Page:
Casual employee allegedly threatened with sack over request for vehicle allowance

22 October 2012

A casual employee who pursued a vehicle allowance when using his own motor vehicle in the performance of his duties was told he “should not expect a good outcome and may be fired for causing trouble,” according to documents filed in the Federal Magistrates Court in Brisbane.

The Fair Work Ombudsman has commenced legal proceedings against the Tuscan Landscape Company Pty Ltd, which distributes landscape supplies to retailers in Queensland, NSW and Victoria.

Also facing Court over allegations of adverse action against the employee is Tuscan’s northern regional manager Steven Commons and the company’s Queensland state manager Matthew Thompson.

The Fair Work Ombudsman’s Statement of Claim alleges that, while the employee - a merchandiser - was required to use his own motor vehicle to drive to, from and between various work sites, he was not paid an allowance to do so, when he was actually entitled to a rate of 74 cents a kilometre.

The employee allegedly raised the issue of a vehicle allowance three times with his employer and was refused each time. He was allegedly told he was not entitled to an allowance but if he wanted to claim for the use of his vehicle, he should keep a log book and claim it back on his tax.

After receiving advice from the Fair Work Info line on applicable vehicle allowances, the employee allegedly raised the issue again with Mr Thompson, who allegedly responded that he would speak to his superiors, but that the employee “should not expect a good outcome” and if he pursued the matter, “may be fired for causing trouble”.

It is alleged that Mr Thompson subsequently advised the employee that Tuscan would not pay him a vehicle allowance and his only option was to keep a log book and claim the expense back on his tax.

After learning that the employee had lodged a complaint with the Fair Work Ombudsman over the matter, Mr Thompson allegedly phoned the employee and used words to the effect that if he “kicked up a fuss the big bosses probably would not be happy and would say just sack this guy”.

Further, it is alleged that Mr Commons subsequently advised the company’s senior bookkeeper that if Tuscan was required to pay the employee a vehicle allowance, he would reduce the employee’s hours of work or prohibit him from using his motor vehicle for work-related purposes.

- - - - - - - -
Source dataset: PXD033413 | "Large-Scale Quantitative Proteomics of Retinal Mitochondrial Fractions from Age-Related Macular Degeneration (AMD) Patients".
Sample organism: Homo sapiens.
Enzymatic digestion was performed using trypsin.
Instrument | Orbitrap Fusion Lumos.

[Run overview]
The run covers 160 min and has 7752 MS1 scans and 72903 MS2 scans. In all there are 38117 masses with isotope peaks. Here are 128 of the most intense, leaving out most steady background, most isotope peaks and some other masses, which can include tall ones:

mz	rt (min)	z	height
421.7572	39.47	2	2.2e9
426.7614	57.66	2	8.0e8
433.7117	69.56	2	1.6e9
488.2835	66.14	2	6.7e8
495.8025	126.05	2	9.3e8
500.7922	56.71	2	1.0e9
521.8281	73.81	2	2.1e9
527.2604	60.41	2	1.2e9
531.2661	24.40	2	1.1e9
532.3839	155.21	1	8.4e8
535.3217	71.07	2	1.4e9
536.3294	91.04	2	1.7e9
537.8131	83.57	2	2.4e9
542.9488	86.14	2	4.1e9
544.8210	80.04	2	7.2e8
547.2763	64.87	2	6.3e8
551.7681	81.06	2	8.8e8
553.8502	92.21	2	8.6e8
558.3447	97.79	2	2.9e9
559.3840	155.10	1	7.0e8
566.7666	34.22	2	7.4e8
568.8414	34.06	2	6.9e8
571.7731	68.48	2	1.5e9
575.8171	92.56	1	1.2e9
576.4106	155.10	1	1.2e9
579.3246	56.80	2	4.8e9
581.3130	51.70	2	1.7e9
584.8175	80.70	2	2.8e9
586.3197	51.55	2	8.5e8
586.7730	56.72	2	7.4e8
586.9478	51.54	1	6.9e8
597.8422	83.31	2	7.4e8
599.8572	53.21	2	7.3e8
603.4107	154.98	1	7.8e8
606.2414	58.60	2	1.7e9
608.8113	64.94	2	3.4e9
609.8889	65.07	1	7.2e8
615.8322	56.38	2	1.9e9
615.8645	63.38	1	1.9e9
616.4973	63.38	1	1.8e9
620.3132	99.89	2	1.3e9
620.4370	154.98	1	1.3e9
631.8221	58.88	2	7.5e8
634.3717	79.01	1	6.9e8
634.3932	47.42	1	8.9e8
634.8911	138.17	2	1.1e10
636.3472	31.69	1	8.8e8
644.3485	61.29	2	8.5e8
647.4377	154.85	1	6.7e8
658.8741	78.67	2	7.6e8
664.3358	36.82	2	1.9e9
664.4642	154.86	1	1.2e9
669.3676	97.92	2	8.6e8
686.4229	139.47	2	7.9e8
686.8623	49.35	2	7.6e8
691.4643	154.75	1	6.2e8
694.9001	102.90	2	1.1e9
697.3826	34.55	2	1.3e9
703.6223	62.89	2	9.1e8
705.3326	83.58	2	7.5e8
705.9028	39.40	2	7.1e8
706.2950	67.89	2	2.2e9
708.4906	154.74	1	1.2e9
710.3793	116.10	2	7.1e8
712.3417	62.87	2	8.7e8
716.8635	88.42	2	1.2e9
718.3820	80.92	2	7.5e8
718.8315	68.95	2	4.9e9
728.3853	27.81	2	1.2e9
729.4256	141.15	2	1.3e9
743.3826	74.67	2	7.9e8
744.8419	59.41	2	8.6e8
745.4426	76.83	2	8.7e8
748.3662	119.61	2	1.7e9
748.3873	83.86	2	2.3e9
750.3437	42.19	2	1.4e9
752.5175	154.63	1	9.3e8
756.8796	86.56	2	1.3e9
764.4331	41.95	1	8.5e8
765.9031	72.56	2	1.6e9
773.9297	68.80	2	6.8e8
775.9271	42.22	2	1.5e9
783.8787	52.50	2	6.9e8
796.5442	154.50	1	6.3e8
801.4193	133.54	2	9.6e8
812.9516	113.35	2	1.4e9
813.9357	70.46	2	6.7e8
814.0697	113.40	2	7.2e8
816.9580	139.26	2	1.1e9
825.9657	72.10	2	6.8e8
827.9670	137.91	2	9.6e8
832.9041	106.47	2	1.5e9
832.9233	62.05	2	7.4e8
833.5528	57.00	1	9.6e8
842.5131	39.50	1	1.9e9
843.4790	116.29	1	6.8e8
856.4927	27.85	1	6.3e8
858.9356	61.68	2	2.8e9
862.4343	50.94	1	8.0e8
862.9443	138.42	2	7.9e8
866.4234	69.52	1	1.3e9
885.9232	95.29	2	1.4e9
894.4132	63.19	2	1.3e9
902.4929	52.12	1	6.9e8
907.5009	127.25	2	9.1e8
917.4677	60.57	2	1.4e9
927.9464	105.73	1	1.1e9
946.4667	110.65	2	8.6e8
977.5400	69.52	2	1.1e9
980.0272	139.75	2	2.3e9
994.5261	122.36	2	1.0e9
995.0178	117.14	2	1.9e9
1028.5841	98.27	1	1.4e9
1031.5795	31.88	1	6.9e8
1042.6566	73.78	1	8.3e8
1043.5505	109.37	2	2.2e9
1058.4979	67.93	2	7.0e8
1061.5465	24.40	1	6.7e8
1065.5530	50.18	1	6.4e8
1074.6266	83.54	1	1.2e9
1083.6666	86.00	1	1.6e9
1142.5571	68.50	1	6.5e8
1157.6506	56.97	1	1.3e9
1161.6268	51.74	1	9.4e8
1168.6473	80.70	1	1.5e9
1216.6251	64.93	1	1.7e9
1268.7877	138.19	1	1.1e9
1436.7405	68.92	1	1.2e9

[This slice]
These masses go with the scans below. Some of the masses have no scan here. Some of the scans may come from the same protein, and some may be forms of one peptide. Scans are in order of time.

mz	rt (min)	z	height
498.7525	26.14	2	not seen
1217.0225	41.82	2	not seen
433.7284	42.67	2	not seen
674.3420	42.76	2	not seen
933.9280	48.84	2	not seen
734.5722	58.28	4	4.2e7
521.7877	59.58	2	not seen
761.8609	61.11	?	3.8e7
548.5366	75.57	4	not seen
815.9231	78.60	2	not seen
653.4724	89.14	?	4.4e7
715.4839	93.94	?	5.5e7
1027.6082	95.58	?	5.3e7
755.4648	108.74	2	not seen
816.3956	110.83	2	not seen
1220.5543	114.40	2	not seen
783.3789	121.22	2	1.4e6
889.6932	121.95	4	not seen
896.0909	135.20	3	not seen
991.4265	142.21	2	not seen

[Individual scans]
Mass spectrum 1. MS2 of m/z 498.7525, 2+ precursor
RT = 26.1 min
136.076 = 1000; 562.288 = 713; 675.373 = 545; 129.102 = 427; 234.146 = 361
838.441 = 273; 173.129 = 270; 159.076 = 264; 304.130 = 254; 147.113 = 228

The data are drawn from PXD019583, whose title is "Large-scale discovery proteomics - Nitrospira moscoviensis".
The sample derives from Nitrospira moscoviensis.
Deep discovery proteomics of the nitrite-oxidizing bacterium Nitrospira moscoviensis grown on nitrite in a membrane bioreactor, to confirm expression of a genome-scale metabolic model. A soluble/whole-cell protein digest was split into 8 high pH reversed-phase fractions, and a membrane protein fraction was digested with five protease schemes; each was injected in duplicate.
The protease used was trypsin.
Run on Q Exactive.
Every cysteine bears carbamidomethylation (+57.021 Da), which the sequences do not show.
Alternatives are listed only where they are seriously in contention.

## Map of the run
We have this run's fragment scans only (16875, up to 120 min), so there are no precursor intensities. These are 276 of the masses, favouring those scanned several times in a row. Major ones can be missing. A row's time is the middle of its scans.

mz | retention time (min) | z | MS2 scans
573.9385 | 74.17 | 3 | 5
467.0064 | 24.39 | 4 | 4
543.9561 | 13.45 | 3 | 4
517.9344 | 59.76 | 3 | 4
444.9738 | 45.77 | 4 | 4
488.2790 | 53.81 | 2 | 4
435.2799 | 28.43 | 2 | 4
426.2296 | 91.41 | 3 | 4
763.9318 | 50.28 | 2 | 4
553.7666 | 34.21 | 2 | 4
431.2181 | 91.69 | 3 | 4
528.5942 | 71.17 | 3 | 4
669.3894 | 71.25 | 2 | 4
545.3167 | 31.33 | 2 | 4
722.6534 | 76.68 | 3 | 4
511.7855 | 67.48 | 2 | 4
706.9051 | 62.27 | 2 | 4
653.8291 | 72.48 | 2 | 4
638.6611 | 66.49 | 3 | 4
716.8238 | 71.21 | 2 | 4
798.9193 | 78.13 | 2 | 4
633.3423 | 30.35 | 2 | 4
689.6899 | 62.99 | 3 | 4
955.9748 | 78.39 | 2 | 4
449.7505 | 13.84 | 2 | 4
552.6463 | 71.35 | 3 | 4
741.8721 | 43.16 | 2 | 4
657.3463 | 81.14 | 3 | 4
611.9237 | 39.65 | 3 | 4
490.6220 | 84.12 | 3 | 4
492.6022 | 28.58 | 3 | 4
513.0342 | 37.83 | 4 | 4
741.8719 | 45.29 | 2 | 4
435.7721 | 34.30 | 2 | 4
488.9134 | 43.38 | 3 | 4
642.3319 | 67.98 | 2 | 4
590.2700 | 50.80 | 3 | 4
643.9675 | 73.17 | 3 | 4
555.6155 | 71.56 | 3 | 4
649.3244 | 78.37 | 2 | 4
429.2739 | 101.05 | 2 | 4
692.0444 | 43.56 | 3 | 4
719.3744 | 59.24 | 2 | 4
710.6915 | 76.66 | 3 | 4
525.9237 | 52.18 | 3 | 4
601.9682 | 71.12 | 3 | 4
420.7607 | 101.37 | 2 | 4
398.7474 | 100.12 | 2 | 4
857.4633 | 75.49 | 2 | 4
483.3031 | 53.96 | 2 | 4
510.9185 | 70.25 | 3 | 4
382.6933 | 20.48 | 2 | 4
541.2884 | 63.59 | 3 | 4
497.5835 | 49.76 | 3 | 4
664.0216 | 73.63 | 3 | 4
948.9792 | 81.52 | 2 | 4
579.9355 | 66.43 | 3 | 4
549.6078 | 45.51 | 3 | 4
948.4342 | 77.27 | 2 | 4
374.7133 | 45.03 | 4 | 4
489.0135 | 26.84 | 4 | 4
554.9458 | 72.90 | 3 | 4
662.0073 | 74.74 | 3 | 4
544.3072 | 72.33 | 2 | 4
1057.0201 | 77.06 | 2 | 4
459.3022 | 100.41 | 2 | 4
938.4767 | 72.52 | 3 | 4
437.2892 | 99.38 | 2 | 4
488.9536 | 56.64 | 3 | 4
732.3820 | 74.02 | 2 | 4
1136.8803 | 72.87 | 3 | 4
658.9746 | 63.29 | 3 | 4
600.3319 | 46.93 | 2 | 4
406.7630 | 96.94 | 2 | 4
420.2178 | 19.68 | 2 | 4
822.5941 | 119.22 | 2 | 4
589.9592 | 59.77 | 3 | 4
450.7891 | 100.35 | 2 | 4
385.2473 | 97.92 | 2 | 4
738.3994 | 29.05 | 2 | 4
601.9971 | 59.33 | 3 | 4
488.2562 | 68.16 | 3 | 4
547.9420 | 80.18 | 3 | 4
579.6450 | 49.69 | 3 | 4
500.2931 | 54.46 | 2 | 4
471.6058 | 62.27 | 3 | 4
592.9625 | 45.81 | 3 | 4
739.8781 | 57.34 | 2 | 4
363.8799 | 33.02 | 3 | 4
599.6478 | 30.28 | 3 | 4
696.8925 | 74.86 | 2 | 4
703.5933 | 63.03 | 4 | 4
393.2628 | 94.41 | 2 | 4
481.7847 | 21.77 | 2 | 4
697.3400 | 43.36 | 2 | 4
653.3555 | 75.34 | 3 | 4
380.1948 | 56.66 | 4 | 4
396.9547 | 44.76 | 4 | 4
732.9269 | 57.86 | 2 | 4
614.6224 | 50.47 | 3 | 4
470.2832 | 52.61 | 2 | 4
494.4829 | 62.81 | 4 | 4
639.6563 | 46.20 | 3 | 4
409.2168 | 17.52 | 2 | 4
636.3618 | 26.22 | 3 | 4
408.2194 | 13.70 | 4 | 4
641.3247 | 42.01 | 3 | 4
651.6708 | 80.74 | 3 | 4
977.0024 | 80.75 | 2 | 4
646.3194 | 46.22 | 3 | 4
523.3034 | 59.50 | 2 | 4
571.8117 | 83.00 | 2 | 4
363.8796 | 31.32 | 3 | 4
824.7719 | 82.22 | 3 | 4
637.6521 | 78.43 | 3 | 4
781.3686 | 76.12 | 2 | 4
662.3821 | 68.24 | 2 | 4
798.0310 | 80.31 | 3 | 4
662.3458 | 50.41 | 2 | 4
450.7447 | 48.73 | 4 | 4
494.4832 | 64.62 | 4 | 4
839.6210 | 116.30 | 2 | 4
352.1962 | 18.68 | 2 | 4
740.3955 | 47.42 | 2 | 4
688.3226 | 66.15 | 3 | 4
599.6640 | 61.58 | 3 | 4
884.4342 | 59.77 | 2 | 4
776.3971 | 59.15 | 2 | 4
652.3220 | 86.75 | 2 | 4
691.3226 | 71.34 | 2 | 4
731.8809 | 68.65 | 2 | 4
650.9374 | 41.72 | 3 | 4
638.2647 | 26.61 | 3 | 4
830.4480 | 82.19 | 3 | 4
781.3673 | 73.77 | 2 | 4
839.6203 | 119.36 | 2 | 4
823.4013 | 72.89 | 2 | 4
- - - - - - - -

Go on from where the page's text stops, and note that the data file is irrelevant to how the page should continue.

Court documents allege that Tuscan and the employee subsequently agreed to resolve the complaint however, in the course of negotiations Mr Commons telephoned the employee and allegedly said words to the effect that if the employee was not satisfied with a proposed outcome then he and the company should “go their separate ways”.

During this period it is alleged that Tuscan ceased to engage, or offer to engage, the employee for casual employment and, when the employee inquired about his employment status was informed that his hours would return to normal after his claim was resolved.

It is alleged that by ceasing to engage or offer to engage the employee for casual employment, Tuscan breached the general protection provisions of the Fair Work Act.

It is further alleged that threatening the employee that his employment would cease if he pursued his workplace right to a vehicle allowance contravened the Act.

The Fair Work Ombudsman alleges that as a result of the contraventions, and his failure to work for the company again, the employee has suffered non-economic loss and damage including stress and anxiety and hurt, humiliation and inconvenience.

The Fair Work Ombudsman is seeking penalties against Tuscan, Mr Commons and Mr Thompson. The maximum penalty per breach is $33,000 for the company and $6600 each for Mr Commons and Mr Thompson.

The Agency is also seeking a Court order for compensation for the employee.

Employers or employees seeking assistance should contact the Fair Work Infoline on 13 13 94 or visit A free interpreter service is available on 13 14 50.

Media inquiries:

Ryan Pedler, Assistant Director, Media & Stakeholder Relations
(03) 9954 2561, 0411 430 902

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